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31 August 2010 @ 03:05 pm
Claim: Dogs belonging to deployed soldier surrendered to shelter  
Signal boosting. ETA: updated to include the satirical italics around the word "friend" that appear in the original.


http://www.examiner.com/dogs-in-national/soldier-s-dogs-surrendered-to-az-shelter-public-help-needed-to-facilitate-a-reunion

Arizona - Two Yellow Labradors recently found themselves in a precarious position. The dogs, owned by a soldier currently serving in Iraq, had been in the care of a friend of the deployed soldier. The couple caring for the dogs was entrusted with the dogs care until the soldier returned from duty.

Dogs cared for by a friend, and therefore safe - right? Not so fast. Apparently, legal guardianship was transferred to the friend for vet purposes, and the friend had a wife with allergies.

Despite being entrusted with the dogs' lives by a man off serving his country, the friend chose to turn the 2 dogs over to the Pinal County Animal Care and Control, rather than finding the dogs a guaranteed safe haven.

Thankfully, the shelter took pity on the 2 dogs, and contacted Helping Orphaned Hounds for help. Had they not, the dogs would have had only 24 hours to either be adopted or euthanized because they were considered to be an owner surrender to the shelter facility.

Boulder Falls Pet Resort wants to see the dogs reunited with their true owner and is currently housing them for free until every effort has been made to make that reunion possible. The rescue volunteers desperately want to contact the deployed soldier to let him know that his dogs are safe, and that they will be held until his return, but they have no way to contact him.

The friend that surrendered the dogs to the shelter refuses to release the soldier's name - merely stating that the person is deployed to Iraq. The public's help is needed to help locate the owner of these dogs. Someone is bound to recognize the dog's beautiful faces and can help to get word to the soldier to let him know what has transpired.

The dogs are approximately 2-4 years of age, one male, and one female. One dog is named Wyatt and the other is named Storm. If anyone has information about the person that owns Wyatt and Storm, they are asked to contact Rhonda Wagner Kuehn at Helping Orphaned Hounds at 406-697-5975.

Please circulate this article and ask others to do the same. The more people that read about Wyatt and Storm, the better the chances of a happy reunion.
 
 
 
seawasp: Everything's On Fireseawasp on August 31st, 2010 07:10 pm (UTC)
Sounds like the word "friend" in that story should be kept in quotes. Or changed to "soon-to-be-ex-friend". If I left my dogs in the care of someone I thought was a friend and they dumped the dogs off to Animal Control with a 24-hour wait before the Big Sleep, they wouldn't be my friend when I got back. They'd be sued when I got back.
Janet Miles, CAP-OMjanetmiles on August 31st, 2010 07:24 pm (UTC)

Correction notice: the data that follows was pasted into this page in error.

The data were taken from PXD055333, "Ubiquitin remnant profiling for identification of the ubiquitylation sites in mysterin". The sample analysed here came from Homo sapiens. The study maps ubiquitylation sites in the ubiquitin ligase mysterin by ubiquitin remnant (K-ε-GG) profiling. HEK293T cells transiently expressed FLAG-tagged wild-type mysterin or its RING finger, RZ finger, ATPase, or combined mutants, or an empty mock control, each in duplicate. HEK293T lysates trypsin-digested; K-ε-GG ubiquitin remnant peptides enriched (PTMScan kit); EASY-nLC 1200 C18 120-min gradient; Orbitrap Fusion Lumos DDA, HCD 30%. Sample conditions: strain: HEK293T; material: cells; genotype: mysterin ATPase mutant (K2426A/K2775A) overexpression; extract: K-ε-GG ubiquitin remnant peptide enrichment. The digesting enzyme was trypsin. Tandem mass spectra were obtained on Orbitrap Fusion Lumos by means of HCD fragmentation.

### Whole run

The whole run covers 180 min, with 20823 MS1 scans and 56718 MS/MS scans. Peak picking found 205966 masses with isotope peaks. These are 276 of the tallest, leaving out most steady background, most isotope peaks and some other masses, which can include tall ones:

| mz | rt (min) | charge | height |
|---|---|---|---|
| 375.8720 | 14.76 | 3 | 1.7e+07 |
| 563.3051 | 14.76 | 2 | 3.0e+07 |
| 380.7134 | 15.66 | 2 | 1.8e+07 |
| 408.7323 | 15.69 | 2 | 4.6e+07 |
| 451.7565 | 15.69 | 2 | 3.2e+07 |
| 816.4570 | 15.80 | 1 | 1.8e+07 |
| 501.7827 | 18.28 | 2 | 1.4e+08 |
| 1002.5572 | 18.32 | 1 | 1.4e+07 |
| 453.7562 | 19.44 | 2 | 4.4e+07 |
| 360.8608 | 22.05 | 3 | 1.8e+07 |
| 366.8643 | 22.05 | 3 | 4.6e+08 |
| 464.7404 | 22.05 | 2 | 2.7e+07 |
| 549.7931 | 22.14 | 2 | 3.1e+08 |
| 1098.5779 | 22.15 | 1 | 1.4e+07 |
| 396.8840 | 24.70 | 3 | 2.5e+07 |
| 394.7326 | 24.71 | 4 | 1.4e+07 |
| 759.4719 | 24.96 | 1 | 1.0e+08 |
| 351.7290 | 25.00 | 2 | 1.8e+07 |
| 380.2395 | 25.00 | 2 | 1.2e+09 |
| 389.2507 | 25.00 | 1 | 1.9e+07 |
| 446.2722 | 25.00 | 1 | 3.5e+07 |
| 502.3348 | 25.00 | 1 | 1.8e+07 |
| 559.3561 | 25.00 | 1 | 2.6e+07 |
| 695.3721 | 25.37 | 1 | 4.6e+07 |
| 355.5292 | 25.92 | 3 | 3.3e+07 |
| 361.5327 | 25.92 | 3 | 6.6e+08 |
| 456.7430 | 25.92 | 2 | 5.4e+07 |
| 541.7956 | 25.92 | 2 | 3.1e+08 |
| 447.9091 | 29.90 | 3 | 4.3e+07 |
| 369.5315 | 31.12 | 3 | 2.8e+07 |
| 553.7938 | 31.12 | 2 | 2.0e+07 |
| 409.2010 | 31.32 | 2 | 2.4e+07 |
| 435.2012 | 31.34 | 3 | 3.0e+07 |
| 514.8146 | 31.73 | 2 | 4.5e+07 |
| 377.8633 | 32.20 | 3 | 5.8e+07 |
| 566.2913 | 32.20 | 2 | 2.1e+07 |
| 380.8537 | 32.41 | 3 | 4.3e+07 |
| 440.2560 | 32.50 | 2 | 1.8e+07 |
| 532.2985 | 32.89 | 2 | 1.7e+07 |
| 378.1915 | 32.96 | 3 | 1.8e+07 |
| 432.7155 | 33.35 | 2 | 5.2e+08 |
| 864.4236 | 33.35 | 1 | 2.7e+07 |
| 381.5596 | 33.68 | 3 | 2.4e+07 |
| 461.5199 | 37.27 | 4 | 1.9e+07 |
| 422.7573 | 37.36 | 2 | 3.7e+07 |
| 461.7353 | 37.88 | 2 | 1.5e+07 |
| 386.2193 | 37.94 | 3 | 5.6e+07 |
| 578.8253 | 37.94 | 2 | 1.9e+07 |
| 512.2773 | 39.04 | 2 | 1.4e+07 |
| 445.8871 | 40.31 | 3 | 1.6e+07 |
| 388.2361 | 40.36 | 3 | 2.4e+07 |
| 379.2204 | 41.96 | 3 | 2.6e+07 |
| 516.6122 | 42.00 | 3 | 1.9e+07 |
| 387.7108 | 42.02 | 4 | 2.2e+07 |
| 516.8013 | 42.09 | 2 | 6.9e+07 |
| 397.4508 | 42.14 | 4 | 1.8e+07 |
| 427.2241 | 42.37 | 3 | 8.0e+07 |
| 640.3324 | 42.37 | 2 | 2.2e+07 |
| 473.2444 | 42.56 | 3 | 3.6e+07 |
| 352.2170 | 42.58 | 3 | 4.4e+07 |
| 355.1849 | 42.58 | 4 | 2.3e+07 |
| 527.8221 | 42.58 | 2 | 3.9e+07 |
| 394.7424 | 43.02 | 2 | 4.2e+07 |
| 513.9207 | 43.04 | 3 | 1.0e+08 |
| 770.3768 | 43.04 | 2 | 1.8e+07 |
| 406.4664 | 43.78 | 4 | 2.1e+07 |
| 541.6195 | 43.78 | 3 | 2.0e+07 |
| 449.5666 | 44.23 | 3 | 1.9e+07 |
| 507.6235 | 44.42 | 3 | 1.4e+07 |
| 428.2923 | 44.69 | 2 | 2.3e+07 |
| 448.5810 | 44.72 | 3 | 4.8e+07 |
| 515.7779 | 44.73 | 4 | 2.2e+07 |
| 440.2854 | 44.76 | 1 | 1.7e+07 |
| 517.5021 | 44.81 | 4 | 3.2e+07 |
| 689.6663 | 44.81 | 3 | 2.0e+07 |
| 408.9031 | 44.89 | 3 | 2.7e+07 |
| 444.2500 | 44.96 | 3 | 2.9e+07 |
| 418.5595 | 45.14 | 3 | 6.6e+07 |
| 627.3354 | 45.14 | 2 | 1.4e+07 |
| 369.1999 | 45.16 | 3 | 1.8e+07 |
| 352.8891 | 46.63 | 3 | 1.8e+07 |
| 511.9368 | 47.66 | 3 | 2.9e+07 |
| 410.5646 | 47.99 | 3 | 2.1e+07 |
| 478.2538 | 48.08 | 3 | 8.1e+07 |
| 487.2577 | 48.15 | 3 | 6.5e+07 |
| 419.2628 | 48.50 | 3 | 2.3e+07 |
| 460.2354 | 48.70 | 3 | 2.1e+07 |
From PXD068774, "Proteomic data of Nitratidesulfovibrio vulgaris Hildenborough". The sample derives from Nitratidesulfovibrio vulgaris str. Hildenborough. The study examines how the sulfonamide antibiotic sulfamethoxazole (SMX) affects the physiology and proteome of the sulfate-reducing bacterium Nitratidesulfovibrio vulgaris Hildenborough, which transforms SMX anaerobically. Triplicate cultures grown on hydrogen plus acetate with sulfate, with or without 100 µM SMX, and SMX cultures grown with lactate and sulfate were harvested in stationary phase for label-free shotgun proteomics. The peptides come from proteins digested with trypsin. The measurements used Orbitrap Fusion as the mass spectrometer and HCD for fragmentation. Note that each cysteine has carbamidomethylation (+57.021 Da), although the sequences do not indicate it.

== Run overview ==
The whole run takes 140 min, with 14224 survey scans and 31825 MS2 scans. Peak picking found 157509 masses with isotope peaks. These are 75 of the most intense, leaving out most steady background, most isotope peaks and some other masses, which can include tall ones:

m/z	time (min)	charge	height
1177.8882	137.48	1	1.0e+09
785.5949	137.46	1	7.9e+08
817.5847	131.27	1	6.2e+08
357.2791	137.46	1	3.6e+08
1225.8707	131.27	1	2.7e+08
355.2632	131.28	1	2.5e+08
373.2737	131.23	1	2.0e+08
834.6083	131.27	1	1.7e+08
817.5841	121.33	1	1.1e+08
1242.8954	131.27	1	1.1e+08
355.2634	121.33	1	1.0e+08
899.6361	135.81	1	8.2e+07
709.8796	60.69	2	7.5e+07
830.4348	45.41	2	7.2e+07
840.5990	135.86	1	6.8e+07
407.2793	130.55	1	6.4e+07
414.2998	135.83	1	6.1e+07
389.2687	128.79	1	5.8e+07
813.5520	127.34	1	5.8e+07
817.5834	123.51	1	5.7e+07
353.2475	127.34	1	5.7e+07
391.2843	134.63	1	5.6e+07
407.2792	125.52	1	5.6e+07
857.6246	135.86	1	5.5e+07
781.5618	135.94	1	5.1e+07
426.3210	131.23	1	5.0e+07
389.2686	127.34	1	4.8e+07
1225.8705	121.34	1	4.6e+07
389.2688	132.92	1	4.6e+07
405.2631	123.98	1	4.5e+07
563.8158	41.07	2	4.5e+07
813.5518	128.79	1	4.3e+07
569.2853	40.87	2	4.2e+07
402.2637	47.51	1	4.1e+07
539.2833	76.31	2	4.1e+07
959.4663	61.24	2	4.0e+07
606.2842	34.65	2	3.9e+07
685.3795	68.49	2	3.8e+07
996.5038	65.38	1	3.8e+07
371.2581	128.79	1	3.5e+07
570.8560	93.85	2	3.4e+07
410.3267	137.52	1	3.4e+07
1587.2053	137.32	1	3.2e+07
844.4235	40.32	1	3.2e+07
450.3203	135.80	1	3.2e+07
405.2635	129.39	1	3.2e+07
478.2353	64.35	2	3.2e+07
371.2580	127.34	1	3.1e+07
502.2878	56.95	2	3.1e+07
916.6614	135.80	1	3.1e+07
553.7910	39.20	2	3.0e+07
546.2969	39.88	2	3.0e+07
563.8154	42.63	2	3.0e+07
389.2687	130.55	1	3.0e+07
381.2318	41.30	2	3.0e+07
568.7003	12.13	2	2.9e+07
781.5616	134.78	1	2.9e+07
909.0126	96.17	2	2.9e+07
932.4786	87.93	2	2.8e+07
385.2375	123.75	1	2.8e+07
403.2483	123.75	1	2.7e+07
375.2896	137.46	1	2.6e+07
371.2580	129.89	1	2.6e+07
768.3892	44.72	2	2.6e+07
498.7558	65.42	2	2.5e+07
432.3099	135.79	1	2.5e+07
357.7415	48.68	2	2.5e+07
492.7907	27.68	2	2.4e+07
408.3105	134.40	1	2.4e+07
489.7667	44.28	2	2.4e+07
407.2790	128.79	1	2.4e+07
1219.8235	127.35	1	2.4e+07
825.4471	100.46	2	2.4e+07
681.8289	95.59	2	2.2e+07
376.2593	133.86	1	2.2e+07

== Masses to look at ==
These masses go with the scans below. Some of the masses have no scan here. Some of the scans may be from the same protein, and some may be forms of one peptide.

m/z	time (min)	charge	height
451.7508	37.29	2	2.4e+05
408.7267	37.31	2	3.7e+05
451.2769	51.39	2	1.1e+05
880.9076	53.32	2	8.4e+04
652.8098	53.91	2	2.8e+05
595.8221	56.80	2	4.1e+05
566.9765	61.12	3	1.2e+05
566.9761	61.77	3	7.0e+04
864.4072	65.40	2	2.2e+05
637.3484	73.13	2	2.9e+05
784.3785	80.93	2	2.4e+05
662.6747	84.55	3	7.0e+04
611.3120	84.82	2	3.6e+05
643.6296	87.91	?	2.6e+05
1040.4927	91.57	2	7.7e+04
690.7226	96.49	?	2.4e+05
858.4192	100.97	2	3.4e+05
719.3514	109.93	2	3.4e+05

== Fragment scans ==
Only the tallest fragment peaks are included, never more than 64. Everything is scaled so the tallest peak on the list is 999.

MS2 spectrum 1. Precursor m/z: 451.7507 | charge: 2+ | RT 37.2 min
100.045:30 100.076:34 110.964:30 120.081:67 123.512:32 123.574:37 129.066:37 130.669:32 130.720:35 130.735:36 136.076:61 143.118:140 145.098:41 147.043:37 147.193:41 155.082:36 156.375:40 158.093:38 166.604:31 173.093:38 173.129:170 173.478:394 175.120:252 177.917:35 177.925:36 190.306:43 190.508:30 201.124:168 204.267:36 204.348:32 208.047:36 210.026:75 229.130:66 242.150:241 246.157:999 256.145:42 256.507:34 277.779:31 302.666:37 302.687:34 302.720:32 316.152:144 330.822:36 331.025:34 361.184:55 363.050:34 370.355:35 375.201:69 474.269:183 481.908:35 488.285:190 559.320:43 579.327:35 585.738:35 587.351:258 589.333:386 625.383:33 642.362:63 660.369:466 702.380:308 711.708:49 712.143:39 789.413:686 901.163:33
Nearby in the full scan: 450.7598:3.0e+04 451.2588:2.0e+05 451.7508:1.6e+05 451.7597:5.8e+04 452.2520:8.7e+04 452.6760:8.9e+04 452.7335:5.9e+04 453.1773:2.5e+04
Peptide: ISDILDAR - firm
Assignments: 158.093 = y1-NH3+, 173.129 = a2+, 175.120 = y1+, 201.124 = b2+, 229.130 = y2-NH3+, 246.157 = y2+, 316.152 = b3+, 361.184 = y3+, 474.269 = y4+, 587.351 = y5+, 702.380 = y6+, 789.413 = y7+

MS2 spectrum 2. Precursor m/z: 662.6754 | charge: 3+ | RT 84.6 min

In the original story, "friend" is in italics throughout -- had the same mental effect on me as putting it in scare quotes, but took up less space. I was too lazy to go through and do the HTML markup when I copied the article.
seawaspseawasp on August 31st, 2010 07:47 pm (UTC)
It NEEDED the italics, though.
The Renaissance Man: Pissed offunixronin on August 31st, 2010 07:51 pm (UTC)
[...] the friend had a wife with allergies.
[...] the friend chose to turn the 2 dogs over to the Pinal County Animal Care and Control, rather than finding the dogs a guaranteed safe haven.
[...] The friend that surrendered the dogs to the shelter refuses to release the soldier's name - merely stating that the person is deployed to Iraq
Some "friend".
drewkittydrewkitty on August 31st, 2010 07:57 pm (UTC)
I am a cynical bastard. Do we have any proof other than the word of a "friend" that he acquired these dogs from a soldier now serving in Iraq?

Why did he not make extreme efforts to contact his 'friend' rather than have the dogs destroyed? Perhaps he's already burned his bridges with said 'friend' and thought this was an effective way to get back at him. Another possibility is that the 'friend' is diligently sending him checks for the care of his dogs, and that what the wife is really 'allergic' to is losing that money.

Military pet owners are pointing out that the dogs are almost certainly microchipped and that a scan might prove interesting.

Worse yet, what if there is no "soldier" and this "friend" is just spreading grief and keeping two dogs with no connection to the Army from being euthanized?

I'd be alarmed at the effect on morale for our soldiers in Iraq. This is a nasty variant on the classic "Dear John" letter.

Janet Miles, CAP-OMjanetmiles on August 31st, 2010 11:02 pm (UTC)
Your concerns are well founded; I can't argue with any of them. However, on the chance that this might be legit, and there might be an owner somewhere who's expecting to come back to his/her dogs, I'm posting the link to the pictures.
(Deleted comment)
Janet Miles, CAP-OMjanetmiles on August 31st, 2010 11:03 pm (UTC)
I suspect that if someone recognizes the dogs and knows their human, they'll also know what unit the human is with and may have an APO/FPO address to reach him/her.
TSJAFO: JAFO Sauditsjafo on September 1st, 2010 01:43 am (UTC)
Dogs belonging to soldiers are supposed to be microchip. Even if they are not, a call to the public affairs officer at the soldier's home base may bear fruit.